Told by County Executive Janet S. Owens to trim his budget request, Fire Chief Roger C. Simonds Sr. has proposed making the Ferndale Fire Station the county's first all-volunteer operation in decades, according to the area's County Council member. "He's cutting six paid firefighters out of my district," said an unhappy Councilwoman Pamela G. Beidle, a Linthicum Democrat. The station, mostly staffed by volunteers, would lose the two paid firefighters who are on duty for each of the three shifts.
NEWS
By Diane Mullaly from the files of the Howard County Historical Society library | November 26, 1995
25 years ago (week of Nov. 15-21, 1970)Howard County's paid firefighters received their union charter this week, forming the Howard County Professional Firefighters Local 2000. There are 26 paid firefighters at four county stations: Ellicott City, Elkridge, Clarksville and Savage.50 years ago (week of Nov. 18-24, 1945)In an effort to discourage county merchants from overcharging for their goods, an essay contest, "Price Control for Prosperity," was announced for all high school seniors. County Commissioners planned to send printed copies of the winning essay to every merchant in the county.
NEWS
By Information for this column was compiled by Diane Mullaly from the files of the Howard County Historical Society's Library | August 6, 1995
25 Years Ago (Week of July 26-August 1, 1970)* The Howard County Council passed a bill which would raise the salary of the county executive from $18,000 to $23,000 per year, effective Jan. 1, 1971. Charles Miller, the only councilman to vote against the increase, stated that he thought the increase was "too large" and would set "a bad example for the rest of the county employees."* The Savage Volunteer Fire Company proposed that their four paid firefighters be paid out of the general county tax, rather than out of the 6th District fire tax. At that time, all of the county's paid firefighters were paid from fire tax monies.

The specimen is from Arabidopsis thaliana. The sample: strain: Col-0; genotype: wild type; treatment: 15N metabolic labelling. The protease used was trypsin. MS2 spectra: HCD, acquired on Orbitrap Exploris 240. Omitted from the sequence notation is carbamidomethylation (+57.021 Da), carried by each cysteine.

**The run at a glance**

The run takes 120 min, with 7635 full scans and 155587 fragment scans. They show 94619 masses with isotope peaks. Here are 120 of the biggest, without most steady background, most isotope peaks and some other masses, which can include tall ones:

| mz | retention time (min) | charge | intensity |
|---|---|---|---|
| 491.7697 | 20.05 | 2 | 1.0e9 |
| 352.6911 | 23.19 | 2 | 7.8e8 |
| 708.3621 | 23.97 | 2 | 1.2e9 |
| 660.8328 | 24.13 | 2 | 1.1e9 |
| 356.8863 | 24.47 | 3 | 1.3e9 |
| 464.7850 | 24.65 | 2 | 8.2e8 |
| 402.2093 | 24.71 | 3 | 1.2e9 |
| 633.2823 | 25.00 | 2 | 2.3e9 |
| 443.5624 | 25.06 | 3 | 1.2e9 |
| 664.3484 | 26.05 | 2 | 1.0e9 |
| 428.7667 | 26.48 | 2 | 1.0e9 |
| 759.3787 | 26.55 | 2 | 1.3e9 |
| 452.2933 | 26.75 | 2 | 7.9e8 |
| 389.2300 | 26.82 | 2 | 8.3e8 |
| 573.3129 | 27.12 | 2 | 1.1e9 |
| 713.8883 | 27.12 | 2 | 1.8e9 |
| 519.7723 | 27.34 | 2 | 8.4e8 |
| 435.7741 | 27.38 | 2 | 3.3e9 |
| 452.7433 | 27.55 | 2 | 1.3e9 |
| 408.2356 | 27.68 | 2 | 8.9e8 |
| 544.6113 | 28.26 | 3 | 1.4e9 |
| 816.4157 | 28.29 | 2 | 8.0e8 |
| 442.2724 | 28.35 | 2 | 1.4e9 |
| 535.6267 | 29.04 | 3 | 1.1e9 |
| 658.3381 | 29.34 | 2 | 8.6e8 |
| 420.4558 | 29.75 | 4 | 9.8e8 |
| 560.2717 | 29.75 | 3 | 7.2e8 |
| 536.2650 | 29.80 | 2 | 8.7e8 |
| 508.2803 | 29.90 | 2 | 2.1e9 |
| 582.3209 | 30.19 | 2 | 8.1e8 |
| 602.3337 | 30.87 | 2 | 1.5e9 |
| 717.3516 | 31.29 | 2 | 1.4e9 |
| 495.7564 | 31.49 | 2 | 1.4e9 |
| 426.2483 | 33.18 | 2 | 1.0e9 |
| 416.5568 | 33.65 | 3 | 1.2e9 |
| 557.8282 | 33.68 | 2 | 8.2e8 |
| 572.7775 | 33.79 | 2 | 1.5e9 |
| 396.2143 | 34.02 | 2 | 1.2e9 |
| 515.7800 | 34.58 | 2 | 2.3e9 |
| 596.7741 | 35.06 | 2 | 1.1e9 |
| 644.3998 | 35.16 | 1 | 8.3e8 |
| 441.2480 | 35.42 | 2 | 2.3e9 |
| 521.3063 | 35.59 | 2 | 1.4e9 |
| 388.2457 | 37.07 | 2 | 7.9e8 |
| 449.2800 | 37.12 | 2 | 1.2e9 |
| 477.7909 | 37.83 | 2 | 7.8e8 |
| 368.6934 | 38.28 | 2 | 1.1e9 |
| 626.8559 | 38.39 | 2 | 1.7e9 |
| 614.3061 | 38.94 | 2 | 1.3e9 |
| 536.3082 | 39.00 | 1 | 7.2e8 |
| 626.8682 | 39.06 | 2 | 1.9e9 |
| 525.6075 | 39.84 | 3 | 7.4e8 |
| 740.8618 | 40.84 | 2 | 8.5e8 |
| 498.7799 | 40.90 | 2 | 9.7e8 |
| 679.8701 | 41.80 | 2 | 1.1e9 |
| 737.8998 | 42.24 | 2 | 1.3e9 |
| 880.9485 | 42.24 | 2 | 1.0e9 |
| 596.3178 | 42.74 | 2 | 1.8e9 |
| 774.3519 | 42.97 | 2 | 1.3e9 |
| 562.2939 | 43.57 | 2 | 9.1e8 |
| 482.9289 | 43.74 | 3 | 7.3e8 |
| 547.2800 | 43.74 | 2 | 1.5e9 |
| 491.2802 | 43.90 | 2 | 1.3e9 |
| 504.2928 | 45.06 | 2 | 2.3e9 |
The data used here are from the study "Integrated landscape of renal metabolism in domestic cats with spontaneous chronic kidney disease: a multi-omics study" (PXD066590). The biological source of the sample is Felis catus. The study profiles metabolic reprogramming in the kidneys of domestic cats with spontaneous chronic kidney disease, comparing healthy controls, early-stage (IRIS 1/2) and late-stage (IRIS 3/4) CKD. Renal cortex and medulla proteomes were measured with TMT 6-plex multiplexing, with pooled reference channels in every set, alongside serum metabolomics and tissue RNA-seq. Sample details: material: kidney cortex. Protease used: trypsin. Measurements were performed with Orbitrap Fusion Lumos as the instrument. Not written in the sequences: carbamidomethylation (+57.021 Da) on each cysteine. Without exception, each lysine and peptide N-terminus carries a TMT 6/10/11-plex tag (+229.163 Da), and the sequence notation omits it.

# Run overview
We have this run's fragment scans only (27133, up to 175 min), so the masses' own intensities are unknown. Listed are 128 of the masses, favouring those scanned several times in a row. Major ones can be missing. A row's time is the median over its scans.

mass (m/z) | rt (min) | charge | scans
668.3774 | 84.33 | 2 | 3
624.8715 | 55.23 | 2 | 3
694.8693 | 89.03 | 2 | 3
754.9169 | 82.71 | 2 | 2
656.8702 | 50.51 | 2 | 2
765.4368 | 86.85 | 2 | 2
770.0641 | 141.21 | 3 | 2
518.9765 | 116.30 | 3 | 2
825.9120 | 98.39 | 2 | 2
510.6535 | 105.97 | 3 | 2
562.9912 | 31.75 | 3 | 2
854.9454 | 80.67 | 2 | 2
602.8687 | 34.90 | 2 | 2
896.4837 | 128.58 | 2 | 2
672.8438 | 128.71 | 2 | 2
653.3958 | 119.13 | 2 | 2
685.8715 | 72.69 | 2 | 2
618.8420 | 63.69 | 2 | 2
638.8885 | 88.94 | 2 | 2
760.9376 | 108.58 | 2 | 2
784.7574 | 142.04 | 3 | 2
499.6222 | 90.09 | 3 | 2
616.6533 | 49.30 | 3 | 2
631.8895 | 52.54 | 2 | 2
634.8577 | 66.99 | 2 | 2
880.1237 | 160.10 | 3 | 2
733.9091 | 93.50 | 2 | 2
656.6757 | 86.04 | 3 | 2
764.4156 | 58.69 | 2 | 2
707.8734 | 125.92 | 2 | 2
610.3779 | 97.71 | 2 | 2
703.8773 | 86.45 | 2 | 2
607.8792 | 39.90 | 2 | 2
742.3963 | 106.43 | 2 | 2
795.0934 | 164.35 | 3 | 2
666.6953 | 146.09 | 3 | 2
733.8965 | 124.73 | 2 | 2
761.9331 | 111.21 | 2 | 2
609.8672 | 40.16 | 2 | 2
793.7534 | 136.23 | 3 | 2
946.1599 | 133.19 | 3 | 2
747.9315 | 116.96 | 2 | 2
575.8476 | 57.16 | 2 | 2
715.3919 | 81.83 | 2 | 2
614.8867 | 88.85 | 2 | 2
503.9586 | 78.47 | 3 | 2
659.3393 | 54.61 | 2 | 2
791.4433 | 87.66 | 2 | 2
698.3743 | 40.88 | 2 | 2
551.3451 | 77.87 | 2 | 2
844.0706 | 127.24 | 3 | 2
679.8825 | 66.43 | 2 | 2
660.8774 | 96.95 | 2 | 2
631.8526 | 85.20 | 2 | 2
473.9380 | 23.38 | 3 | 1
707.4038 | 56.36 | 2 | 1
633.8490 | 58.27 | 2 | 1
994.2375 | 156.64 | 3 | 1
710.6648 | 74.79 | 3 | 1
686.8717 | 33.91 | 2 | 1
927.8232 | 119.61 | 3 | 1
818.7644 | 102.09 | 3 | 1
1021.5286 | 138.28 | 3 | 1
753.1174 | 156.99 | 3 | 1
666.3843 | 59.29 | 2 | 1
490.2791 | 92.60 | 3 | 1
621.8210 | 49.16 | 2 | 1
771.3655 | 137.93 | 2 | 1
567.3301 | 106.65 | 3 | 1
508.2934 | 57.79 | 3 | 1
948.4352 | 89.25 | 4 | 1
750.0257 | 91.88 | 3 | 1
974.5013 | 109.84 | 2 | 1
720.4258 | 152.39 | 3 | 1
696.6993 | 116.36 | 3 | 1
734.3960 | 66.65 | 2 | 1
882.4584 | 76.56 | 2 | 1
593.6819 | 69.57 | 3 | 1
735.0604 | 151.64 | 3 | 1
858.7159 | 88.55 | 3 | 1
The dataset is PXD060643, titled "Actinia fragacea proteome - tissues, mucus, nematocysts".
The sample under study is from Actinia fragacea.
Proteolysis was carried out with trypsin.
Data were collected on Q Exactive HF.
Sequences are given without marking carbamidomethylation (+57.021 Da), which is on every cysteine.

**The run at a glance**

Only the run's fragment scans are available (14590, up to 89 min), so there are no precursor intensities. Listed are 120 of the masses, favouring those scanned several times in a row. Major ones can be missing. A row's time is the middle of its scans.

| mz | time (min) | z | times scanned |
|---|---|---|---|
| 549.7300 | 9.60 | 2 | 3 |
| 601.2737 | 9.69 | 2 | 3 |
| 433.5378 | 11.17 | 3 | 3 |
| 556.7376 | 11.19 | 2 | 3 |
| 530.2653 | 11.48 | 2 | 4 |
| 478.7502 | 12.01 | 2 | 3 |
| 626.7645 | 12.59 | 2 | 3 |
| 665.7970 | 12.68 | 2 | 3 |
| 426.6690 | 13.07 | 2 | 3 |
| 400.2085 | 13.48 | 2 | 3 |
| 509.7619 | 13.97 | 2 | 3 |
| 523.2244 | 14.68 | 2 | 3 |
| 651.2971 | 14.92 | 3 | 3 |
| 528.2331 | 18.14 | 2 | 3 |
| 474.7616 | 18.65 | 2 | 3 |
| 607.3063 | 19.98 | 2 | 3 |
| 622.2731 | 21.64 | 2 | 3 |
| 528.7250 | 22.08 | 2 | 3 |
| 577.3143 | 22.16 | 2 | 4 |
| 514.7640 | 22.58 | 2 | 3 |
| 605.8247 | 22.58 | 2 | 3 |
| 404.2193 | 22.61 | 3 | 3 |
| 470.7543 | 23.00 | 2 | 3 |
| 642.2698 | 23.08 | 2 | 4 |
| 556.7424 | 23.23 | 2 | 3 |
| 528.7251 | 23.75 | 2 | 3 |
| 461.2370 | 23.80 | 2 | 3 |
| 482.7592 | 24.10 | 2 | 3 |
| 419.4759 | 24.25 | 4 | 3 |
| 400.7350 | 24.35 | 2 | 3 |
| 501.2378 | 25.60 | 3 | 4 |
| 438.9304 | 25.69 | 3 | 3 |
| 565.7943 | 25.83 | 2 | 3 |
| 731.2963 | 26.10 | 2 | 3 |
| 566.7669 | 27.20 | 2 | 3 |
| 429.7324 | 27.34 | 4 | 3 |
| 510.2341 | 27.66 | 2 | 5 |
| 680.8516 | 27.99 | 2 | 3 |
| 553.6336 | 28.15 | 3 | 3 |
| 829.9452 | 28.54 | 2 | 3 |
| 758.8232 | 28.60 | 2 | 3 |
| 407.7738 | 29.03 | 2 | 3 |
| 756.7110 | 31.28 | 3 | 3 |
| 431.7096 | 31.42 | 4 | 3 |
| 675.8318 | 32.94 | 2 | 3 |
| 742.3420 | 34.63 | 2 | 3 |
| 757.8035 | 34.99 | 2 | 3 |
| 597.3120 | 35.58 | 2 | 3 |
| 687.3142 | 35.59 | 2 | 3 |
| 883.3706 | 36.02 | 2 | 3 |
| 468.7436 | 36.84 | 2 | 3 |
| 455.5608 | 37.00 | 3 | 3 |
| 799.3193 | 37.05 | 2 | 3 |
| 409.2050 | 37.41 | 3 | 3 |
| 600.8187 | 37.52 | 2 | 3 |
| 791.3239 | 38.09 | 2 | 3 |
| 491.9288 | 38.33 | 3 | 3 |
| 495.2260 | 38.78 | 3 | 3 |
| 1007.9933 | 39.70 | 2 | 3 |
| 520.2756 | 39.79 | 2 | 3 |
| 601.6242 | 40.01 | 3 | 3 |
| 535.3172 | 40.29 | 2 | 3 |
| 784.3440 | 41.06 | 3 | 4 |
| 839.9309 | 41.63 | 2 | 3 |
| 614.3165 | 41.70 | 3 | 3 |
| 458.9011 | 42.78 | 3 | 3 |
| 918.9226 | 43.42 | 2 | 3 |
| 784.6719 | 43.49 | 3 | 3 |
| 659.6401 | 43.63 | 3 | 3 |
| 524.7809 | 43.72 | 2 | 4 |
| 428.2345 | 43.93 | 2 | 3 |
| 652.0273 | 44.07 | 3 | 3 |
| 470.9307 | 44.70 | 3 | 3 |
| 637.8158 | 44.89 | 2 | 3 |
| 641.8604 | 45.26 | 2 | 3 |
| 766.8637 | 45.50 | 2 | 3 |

NEWS
By MELISSA HARRIS and MELISSA HARRIS,SUN REPORTER | April 16, 2006
When firefighters in Savage pull out of their box-shaped brick station on Lincoln Street, they must drive on narrow residential roads and over three trapezoid-shaped speed bumps to get to their area's main artery, U.S. 1. Installed over firefighters' opposition, the bumps have snapped springs on every one of the station's firetrucks, taking them out of service for days and costing thousands of dollars to repair. Howard County plans to move the Savage station and two others closer to main roadways and population centers - and away from speed bumps - during the next three years.
NEWS
By Ryan Davis and Julie Bykowicz and Ryan Davis and Julie Bykowicz,SUN STAFF | August 14, 2003
Anne Arundel County Executive Janet S. Owens and County Council members said yesterday that they would likely call for an evaluation and audit of the Fire Department's ever-increasing overtime spending. Council members said they were surprised to learn that Anne Arundel spent millions more in overtime last fiscal year than did neighboring fire departments, and that Chief Roger C. Simonds paid firefighters time and a half to renovate an old warehouse. Some council members said they want County Auditor Teresa Sutherland to investigate the policies and expenditures that led to eight firefighter supervisors cracking the top 10 list of highest-paid county workers.
NEWS
By Ryan Davis and Julie Bykowicz and Ryan Davis and Julie Bykowicz,SUN STAFF | August 14, 2003
Anne Arundel County Executive Janet S. Owens and County Council members said yesterday that they would likely call for an evaluation and audit of the Fire Department's ever-increasing overtime spending. Council members said they were surprised to learn that Anne Arundel spent millions more in overtime last fiscal year than did neighboring fire departments, and that Chief Roger C. Simonds paid firefighters time and a half to renovate an old warehouse. Some council members said they want County Auditor Teresa Sutherland to investigate the policies and expenditures that led to eight firefighter supervisors cracking the top 10 list of highest-paid county workers.
NEWS
By Laura Barnhardt and Laura Barnhardt,SUN STAFF | July 5, 2003